The second-hand clothing industry is big business but concerns over the health,economic and ethical repercussions have been raised.
It is second-hand underwear, which costs from as little as $0.30, that raises issues of hygiene, health and dignity and Zimbabwe once moved to ban the import of second hand intimate wear citing these issues in 2012 though these wares are still found on the market.
There is a small risk of infection or infestation from wearing second-hand clothing and bedding, according to the South Australian Health department.
“Bacteria organisms such as streptococci and staphylococci are very unlikely to survive on clothing or bedding in sufficient numbers and long enough to cause a health risk to the purchaser,” reads the SAH statement.
The statement adds that parasites however may survive for extended periods of time and while transmission of these organisms is unlikely, some second hand goods may result in a risk to health if they are not thoroughly cleaned before use.
Culturally and socially, there is a belief that used clothing bears the memory of its former wearer thereby making them an unpopular alternative to some.
French sculptor, photographer, painter and film maker, Christian Boltanski , in his installations titled ‘No Man’s Land’ in which used clothes were piled up, stated that every article of clothing symbolised a person.
“I see a garment as being equivalent to a body, It is like a photograph of someone, their heartbeat,” he added in an his 2010 interview with Sarah Rosenbaum-Kranson.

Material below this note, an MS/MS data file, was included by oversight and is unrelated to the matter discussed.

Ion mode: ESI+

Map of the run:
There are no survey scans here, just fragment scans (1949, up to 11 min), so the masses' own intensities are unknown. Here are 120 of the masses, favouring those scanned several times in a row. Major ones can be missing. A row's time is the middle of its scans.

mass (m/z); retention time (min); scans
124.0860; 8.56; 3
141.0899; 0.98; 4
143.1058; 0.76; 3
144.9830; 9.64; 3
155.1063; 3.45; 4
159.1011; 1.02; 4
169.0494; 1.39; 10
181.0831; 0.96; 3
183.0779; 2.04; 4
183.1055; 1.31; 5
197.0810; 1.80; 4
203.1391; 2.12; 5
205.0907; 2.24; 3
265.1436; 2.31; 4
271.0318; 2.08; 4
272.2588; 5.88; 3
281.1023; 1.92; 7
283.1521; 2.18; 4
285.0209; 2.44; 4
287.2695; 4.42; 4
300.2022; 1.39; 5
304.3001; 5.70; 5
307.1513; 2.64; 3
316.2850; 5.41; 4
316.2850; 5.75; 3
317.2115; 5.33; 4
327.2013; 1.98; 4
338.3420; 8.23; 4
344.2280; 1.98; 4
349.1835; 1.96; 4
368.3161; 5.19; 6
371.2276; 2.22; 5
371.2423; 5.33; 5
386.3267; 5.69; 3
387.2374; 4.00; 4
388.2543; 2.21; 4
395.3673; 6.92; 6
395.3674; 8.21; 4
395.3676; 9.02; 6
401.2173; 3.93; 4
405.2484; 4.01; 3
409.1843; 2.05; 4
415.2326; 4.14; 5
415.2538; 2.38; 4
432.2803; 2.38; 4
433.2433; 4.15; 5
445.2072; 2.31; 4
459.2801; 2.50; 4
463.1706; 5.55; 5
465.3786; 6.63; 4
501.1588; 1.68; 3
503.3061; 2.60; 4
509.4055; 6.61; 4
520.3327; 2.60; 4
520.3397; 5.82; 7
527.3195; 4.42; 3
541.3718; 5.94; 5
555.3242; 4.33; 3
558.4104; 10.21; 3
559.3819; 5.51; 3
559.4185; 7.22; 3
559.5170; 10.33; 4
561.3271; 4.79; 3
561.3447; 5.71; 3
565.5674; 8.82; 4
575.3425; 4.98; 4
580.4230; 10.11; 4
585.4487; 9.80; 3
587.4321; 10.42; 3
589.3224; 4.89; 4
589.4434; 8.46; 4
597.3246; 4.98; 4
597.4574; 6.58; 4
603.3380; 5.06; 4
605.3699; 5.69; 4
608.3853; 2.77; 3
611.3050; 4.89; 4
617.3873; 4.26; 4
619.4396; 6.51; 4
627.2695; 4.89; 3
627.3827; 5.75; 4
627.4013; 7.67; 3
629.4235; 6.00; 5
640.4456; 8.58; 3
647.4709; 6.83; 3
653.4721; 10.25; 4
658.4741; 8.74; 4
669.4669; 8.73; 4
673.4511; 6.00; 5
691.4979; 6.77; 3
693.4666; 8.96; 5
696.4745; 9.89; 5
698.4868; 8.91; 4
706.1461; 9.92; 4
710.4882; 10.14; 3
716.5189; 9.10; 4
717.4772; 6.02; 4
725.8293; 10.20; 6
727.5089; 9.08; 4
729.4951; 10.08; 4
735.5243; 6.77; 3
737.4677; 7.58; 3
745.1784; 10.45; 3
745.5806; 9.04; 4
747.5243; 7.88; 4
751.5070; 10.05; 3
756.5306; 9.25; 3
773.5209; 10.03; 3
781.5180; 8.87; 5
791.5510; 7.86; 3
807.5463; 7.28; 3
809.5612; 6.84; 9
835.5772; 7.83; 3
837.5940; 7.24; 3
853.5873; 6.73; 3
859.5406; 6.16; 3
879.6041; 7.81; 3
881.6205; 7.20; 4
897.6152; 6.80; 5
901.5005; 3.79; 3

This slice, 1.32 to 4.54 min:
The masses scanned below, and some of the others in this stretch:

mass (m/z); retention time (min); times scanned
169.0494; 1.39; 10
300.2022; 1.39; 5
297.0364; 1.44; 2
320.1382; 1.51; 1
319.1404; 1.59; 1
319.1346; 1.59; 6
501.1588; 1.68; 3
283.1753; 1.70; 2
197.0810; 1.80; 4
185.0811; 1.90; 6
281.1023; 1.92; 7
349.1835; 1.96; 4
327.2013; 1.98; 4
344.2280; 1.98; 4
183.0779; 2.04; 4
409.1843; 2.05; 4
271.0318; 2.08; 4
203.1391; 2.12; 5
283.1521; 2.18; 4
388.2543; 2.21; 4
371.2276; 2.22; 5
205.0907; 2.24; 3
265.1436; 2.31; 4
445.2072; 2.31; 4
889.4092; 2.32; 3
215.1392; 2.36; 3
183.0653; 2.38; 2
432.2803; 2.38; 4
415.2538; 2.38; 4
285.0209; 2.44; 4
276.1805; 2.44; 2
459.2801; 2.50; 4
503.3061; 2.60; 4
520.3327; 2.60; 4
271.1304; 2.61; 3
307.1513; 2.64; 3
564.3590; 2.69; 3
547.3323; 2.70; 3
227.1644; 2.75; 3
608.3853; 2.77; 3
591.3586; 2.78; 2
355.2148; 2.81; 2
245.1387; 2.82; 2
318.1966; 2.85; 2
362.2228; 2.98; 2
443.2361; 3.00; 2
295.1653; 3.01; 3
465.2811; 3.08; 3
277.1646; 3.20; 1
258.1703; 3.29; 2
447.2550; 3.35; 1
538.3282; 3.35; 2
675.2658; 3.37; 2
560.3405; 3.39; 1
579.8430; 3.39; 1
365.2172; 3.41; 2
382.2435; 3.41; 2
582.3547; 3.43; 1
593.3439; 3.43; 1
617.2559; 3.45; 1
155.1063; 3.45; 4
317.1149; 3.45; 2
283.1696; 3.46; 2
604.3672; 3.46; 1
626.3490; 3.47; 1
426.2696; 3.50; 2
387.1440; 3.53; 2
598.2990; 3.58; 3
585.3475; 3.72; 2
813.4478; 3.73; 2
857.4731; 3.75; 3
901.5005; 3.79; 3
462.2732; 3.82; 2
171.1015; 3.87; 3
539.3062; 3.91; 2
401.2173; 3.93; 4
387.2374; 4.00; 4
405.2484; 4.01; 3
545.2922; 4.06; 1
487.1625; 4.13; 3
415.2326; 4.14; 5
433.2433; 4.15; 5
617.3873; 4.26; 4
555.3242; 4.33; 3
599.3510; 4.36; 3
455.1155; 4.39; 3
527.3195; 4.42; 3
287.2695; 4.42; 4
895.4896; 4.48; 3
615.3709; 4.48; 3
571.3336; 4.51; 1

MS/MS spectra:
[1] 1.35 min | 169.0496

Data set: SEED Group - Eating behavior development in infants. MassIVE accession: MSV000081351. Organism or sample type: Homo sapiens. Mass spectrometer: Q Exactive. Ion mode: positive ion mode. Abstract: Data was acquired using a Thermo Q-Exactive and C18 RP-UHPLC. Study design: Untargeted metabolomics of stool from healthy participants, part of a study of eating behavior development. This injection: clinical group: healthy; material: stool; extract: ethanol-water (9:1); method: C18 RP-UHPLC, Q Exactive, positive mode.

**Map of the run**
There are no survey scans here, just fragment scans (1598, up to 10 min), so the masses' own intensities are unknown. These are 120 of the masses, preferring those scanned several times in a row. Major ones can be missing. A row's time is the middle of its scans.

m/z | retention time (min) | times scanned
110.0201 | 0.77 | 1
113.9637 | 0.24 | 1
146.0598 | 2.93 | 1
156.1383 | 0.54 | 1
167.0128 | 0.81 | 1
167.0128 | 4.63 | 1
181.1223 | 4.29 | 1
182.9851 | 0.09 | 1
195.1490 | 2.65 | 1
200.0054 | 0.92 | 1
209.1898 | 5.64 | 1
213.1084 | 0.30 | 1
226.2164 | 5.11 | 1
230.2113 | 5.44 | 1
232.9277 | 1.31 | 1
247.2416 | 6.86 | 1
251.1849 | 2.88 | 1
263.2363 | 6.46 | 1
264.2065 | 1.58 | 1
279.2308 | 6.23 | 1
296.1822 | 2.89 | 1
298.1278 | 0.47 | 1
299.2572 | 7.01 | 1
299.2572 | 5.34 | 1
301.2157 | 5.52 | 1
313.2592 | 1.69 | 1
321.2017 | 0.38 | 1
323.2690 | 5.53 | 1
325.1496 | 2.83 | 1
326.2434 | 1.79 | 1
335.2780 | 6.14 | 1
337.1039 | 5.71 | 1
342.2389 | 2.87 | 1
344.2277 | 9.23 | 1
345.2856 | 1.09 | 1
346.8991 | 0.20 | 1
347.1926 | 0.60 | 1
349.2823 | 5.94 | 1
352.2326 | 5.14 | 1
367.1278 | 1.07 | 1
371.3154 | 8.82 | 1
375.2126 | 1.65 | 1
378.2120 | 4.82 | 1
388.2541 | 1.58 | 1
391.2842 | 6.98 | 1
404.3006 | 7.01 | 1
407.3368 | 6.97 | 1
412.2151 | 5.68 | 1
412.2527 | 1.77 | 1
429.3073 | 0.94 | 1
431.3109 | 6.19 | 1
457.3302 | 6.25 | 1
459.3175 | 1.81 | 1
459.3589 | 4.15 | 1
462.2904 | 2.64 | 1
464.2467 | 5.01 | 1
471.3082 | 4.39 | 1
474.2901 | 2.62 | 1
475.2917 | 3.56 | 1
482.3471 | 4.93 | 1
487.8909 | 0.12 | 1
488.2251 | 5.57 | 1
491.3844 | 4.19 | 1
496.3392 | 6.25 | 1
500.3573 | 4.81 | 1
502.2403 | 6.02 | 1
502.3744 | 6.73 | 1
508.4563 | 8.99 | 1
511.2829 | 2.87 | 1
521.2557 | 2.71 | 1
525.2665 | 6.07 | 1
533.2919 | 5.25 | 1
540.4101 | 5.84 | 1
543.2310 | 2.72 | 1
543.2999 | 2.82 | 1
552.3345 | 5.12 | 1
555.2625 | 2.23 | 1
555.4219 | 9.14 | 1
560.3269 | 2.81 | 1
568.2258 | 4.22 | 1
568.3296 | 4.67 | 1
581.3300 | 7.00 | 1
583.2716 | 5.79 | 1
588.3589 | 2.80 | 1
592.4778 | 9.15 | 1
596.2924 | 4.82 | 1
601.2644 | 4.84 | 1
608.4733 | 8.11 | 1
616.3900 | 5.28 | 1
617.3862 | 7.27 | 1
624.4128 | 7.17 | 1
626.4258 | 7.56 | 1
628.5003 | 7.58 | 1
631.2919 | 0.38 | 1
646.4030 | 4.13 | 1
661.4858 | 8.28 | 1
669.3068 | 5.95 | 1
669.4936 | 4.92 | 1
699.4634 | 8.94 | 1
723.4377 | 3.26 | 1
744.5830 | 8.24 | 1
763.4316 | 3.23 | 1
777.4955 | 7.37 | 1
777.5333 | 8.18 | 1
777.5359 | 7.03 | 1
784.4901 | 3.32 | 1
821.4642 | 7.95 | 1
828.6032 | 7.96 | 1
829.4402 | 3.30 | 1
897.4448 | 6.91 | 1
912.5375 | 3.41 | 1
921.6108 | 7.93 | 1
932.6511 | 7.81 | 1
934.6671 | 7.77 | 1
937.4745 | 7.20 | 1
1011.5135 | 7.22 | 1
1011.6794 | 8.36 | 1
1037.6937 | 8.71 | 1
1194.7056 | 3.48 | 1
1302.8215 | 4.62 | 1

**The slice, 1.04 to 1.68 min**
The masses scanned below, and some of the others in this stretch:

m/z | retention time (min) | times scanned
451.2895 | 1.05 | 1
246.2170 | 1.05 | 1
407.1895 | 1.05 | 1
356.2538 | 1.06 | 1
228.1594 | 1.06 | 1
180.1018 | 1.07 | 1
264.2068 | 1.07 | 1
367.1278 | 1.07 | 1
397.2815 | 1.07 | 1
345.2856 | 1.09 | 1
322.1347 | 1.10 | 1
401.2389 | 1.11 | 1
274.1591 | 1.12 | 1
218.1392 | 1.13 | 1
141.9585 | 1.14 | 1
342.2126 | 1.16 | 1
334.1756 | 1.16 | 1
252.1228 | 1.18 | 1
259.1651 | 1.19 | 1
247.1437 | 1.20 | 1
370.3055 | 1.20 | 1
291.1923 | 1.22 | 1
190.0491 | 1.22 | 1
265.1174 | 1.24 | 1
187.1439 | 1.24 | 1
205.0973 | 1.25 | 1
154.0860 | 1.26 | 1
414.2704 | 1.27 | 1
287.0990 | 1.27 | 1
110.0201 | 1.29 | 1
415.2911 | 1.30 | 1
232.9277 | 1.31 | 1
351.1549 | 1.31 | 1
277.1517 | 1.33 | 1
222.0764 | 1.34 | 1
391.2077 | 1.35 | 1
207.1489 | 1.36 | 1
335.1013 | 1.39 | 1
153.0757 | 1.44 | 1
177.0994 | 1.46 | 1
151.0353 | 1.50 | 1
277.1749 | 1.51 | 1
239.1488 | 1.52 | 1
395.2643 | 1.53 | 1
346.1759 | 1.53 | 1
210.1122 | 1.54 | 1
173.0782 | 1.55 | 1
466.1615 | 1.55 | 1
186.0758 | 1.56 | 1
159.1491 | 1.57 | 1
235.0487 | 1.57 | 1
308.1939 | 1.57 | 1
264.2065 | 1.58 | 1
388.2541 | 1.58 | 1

Along with cultural, health and social implications, there are also economic effects of second-hand clothing imports , mainly a dependency of Africa on the West , a hindrance to Africa’s development.
Fragile African economies had to relax barriers to imports of items like second-hand clothing which had at one time protected local companies with this, the industries further collapsed, workers lost their source of income thereby could only afford to buy second-hand clothing.
The selling and buying of the pre-owned clothes is aiding the rising of an imitation of the West and provides yet another case study of the unequal North-South, West-East relationships.
The largest exporters of second-hand clothing are the United States of America, the United Kingdom, Germany and the Netherlands whilst the largest importers are Sub-Saharan countries, receiving over 25% of the exports.
Banning of second-hand clothes, which a number of African countries are proposing, will not immediately solve any problems as most people in these economies are still not able to afford new alternatives to clothing and the alternatives are also limited, with clothes and textile companies shut down or operating below capacity.
In Zimbabwe, the period between 2000 to 2010 was hard for the clothing and textile sector . According to the Modor Intelligence article on Clothing and Textiles Industries in Zimbabwe: Analysis of Consumption and Production Trends Of Several Key Industries (2004-2014), the sector saw a number of companies closing and people employed in this sector losing their jobs.